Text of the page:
Fueling Hate

Staff Writer
Gene Lesserson rushed to his synagogue in Hauppauge, L.I., at 7:30 Sunday morning after learning that an arsonist had torched the building during the night, destroying a ground floor office. “It’s a sickening feeling to see our little shul damaged by an arson fire,” he said later. “I walked in there and had the feeling that my own house was destroyed. You could still smell the smoke from even outside the building. It was everywhere — in the carpets and the talleisim. … Everything is going to have to be cleaned.”

‘A Perfect Storm Of Economic Issues’

Staff Writers
Faith Abramowitz lives with her husband and two teenagers in Port Jefferson Station, on Long Island. While they used to feel like they were middle class and managing, because of illness coupled with rising expenses, they are now struggling — and really not making it at all, Abramowitz says.

Schiavo Case Creates Ethical Debate

Staff Writer
Should a tube that provides food and water to a person unable to swallow be considered medicine that may be withdrawn at any time, or is it a basic necessity of life whose withdrawal would be tantamount to murder? Must a feeding tube be inserted if the surgery would be so dangerous it might kill the patient? Those are some of the questions experts in Jewish law and ethics pondered this week as the case of Terri Schiavo moved from Florida’s state courts to the federal courts following the intervention of Congress and President George W. Bush.

Kosher Wars Hit South Florida

Staff Writer
Delray Beach, Fla. — The full-page ad for Winn-Dixie Stores in a leading metropolitan daily here last week trumpeted the headline, “New kosher deli and bakery ... plus better kosher selection.” Another full-page ad in the same newspaper, the Sun-Sentinel, called on Jewish readers to “stop by Publix and let us provide dinner for you. We’re offering two different Passover meals arranged by Gourmet Kosher and guaranteed kosher under personal Orthodox rabbinical supervision.”

A Hero’s Fall From Grace

Staff Writer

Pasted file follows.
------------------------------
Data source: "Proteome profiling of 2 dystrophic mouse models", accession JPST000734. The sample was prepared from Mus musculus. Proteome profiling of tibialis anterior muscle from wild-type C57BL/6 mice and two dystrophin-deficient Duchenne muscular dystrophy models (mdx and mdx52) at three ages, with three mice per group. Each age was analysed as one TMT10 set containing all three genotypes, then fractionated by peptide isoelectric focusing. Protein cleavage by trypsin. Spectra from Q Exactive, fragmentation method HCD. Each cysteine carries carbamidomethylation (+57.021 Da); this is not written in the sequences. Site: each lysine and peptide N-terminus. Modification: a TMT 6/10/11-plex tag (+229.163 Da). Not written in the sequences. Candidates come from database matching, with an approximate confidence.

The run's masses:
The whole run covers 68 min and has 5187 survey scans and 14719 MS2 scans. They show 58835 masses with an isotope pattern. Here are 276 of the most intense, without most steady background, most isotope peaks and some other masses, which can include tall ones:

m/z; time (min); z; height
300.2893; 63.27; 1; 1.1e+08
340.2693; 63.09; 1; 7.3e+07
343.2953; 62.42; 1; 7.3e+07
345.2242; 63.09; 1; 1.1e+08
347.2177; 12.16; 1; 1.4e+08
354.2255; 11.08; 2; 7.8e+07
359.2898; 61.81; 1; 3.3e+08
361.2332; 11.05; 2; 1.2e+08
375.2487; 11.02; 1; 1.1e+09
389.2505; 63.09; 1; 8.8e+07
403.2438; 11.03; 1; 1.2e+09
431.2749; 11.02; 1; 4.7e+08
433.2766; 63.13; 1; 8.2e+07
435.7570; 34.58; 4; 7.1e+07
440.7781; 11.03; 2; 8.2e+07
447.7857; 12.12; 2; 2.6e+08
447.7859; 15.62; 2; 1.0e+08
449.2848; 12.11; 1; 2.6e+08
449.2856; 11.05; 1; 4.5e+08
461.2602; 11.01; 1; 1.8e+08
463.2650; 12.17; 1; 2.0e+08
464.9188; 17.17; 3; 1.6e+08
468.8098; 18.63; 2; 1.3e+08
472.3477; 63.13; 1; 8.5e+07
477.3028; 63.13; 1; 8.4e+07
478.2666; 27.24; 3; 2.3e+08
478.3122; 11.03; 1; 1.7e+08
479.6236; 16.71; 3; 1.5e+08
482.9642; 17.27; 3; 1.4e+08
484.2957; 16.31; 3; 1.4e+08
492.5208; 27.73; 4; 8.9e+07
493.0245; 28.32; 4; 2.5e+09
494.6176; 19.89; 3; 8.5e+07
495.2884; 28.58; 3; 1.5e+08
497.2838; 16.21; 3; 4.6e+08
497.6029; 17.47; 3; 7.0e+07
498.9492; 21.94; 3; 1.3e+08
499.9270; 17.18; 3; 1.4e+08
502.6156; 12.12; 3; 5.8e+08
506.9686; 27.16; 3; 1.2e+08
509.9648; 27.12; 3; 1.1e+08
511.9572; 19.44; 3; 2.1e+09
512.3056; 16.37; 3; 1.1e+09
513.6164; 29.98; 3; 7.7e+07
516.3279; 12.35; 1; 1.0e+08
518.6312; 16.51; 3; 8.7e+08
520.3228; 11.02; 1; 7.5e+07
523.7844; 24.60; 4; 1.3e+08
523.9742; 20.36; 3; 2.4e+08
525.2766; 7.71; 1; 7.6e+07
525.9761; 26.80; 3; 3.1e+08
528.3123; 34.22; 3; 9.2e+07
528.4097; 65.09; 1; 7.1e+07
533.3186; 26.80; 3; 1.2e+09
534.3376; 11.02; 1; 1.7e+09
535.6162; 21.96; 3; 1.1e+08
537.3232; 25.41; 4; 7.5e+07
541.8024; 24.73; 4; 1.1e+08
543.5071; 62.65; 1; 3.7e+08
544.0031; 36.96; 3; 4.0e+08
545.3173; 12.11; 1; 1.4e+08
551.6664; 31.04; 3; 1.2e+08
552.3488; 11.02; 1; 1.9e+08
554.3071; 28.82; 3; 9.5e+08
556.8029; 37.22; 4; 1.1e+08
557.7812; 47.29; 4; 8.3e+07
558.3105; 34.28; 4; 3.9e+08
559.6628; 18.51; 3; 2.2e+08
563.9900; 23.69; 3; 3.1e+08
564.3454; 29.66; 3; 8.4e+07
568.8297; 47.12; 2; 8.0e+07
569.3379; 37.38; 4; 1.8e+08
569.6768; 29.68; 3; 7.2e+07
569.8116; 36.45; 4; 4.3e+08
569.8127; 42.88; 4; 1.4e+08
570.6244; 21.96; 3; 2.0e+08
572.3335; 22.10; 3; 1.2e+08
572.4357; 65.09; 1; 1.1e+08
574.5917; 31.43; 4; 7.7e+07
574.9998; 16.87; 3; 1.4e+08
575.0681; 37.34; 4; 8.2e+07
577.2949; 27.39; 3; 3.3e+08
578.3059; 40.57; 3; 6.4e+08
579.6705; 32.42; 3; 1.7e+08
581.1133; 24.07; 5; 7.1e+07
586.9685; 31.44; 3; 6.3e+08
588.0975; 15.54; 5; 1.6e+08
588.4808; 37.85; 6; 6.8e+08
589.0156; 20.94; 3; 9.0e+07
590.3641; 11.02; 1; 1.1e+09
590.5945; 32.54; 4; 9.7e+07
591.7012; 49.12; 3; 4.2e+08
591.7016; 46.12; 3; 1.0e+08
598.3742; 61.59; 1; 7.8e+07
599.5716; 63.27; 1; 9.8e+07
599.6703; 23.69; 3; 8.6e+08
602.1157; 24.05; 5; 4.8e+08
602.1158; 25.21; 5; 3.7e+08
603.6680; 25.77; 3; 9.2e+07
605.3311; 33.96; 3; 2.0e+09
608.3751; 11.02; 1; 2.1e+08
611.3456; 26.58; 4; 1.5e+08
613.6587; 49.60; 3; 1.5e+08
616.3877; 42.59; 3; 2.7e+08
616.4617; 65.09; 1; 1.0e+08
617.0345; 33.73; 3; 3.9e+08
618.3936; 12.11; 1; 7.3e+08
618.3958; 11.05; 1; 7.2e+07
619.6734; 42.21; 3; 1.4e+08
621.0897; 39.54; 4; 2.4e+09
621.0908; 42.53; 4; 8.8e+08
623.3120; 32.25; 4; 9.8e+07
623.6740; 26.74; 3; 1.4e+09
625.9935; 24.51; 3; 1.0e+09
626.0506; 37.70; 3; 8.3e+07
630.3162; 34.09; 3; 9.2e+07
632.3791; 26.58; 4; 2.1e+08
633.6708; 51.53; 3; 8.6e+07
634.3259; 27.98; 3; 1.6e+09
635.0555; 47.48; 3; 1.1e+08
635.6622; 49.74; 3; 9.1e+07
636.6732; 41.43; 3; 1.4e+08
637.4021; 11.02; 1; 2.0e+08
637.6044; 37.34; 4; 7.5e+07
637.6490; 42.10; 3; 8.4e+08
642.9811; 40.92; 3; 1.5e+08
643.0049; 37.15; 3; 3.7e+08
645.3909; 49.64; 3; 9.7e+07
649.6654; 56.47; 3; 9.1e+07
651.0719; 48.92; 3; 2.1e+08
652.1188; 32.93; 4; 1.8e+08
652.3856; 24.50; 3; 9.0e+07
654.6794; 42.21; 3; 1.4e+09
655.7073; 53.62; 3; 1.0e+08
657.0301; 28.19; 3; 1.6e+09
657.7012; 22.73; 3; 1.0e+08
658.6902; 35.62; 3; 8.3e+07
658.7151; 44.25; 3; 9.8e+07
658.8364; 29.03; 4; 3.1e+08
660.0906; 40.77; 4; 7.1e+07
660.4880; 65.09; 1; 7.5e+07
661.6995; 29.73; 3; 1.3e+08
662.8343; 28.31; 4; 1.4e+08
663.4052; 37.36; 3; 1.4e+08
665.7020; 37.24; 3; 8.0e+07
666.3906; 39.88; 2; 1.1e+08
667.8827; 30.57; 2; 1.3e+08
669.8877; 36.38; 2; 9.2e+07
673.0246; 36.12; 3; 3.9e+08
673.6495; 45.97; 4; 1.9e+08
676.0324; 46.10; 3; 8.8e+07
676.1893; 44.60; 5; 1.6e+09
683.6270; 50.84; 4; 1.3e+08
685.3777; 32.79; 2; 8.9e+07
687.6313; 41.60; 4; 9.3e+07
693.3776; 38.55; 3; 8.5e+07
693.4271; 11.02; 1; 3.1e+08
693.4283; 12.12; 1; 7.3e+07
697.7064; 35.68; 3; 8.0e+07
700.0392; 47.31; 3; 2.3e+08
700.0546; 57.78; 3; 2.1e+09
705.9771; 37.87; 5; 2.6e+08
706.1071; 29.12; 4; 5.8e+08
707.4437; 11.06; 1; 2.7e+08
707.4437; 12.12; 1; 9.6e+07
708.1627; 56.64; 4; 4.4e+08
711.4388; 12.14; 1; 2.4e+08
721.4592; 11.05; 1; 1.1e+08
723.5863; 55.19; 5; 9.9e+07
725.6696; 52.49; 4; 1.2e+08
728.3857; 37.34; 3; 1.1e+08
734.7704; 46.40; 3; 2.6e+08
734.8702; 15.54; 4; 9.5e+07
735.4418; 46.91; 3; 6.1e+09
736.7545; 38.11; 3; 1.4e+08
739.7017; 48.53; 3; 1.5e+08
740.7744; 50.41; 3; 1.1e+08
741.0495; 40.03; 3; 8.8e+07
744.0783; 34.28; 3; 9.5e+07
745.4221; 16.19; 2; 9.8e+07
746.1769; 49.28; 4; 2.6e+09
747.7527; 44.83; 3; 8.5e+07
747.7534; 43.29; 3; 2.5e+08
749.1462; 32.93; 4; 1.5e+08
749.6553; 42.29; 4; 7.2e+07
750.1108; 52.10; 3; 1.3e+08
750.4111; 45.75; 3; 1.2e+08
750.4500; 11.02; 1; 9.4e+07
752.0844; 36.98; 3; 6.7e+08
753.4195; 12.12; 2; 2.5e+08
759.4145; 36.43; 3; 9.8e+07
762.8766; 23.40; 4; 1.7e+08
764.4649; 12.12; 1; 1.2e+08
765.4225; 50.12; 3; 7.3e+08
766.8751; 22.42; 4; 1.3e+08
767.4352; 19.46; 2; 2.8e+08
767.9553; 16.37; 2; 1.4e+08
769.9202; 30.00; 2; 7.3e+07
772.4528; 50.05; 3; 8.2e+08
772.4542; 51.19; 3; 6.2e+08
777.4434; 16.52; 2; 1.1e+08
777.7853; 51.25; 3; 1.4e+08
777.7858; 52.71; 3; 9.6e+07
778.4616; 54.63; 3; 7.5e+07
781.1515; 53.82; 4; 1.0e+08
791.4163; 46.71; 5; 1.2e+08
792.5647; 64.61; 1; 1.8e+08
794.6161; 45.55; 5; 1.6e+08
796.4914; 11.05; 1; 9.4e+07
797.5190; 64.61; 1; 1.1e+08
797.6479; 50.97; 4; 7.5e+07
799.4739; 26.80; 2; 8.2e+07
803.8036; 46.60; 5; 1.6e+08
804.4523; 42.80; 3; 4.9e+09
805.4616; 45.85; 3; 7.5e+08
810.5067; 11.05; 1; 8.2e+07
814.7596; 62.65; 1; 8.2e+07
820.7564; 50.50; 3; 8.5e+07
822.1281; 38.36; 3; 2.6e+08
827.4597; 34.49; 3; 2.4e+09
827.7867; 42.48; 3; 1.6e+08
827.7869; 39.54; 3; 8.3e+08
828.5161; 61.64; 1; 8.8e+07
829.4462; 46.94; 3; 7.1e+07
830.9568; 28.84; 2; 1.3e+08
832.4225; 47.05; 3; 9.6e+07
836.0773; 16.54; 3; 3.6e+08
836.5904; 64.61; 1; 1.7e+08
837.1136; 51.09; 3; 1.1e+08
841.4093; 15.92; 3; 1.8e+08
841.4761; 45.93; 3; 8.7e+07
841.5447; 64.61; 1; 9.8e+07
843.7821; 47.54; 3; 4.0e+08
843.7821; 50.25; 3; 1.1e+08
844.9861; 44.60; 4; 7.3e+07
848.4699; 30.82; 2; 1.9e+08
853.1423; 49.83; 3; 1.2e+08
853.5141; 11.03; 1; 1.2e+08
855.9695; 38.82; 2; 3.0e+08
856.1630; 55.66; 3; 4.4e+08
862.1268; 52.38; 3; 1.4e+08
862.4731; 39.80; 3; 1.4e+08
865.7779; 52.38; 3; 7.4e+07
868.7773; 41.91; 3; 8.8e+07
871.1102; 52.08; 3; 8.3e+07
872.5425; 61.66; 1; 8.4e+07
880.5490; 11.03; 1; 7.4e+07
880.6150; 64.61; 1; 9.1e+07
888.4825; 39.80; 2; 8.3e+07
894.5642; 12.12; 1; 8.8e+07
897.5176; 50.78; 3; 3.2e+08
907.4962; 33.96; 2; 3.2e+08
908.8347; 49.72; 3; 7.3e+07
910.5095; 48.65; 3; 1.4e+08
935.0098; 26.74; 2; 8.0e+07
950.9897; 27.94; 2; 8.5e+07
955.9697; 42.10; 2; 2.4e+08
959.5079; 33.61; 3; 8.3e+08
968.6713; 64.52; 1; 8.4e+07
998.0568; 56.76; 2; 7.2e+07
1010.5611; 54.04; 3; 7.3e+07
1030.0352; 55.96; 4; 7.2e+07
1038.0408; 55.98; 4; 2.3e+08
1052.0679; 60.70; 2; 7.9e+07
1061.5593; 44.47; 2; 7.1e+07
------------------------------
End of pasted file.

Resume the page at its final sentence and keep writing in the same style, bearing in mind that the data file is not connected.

Christoph Meili, the Swiss bank guard whose actions led in 1998 to a $1.25 billion settlement with Holocaust survivors and their heirs, is finally going to get his reward. Brooklyn Federal Judge Edward Korman is expected to approve as early as next week a $1 million payment to Meili in settlement of a suit he filed against the bank after it had him fired for rescuing incriminating bank documents meant for the shredder.

Blacksburg Chabad House Now On ‘Fast Track’

Staff Writer
The shooting spree last week at Virginia Tech that killed 32 students and faculty members has convinced leaders of the Chabad-Lubavitch movement that a Chabad Student Center is needed there immediately, according to Rabbi Yossel Kranz, executive director of the Richmond-based Chabad of the Virginias.”

OU Censured On Ritual Slaughter

Staff Writer
The animal rights group PETA has called into question the manner in which cows are killed at a kosher slaughterhouse in Iowa that is under the supervision of the Orthodox Union. People for the Ethical Treatment of Animals videotaped the process, which it calls “evidence of cruelty to animals,” but the OU’s kosher supervisor said the animals were slaughtered in a painless manner.

Determined To Make Voices Heard

Staff Writer
Jews in the battleground states of Florida, Ohio and Pennsylvania turned out in large numbers to vote Tuesday, despite rain and long lines in some parts of the country. In Florida, exit polls by Frank Luntz, who has worked with Republicans in the past, showed that 74 percent of Jews supported Kerry and 23 percent supported Bush. Robert Glaser, 72, of Boca Raton told The Jewish Week he had considered voting for Bush again but switched to Kerry in the last few weeks.

The New Wedge Issue

Staff Writer
The bitterly fought 2004 presidential race may be remembered as the first election in recent memory in which the Republican incumbent put the Democratic challenger on the defensive about his support for Israel, essentially turning Israel into a wedge issue for Jews. Concern about Israel was heightened by the four-year Palestinian intifada that has killed more than 1,000 Israelis, the fear of another terrorist attack in the United States and apprehension about the war on terrorism launched after 9-11.

Passions Rising In Palm Beach

Staff Writer
Boca Raton, Fla. — Rosita Bard, a retired accountant from Lake Worth, came to a Republican Jewish Coalition training session at the Rascal House here two weeks ago and was clearly glad to meet fellow Jewish Republicans. “Everybody I know is for anybody but Bush,” she said. “And they are so hostile. … I’m afraid to tell people I’m Republican. When I do, they say they can’t believe I’m Jewish.”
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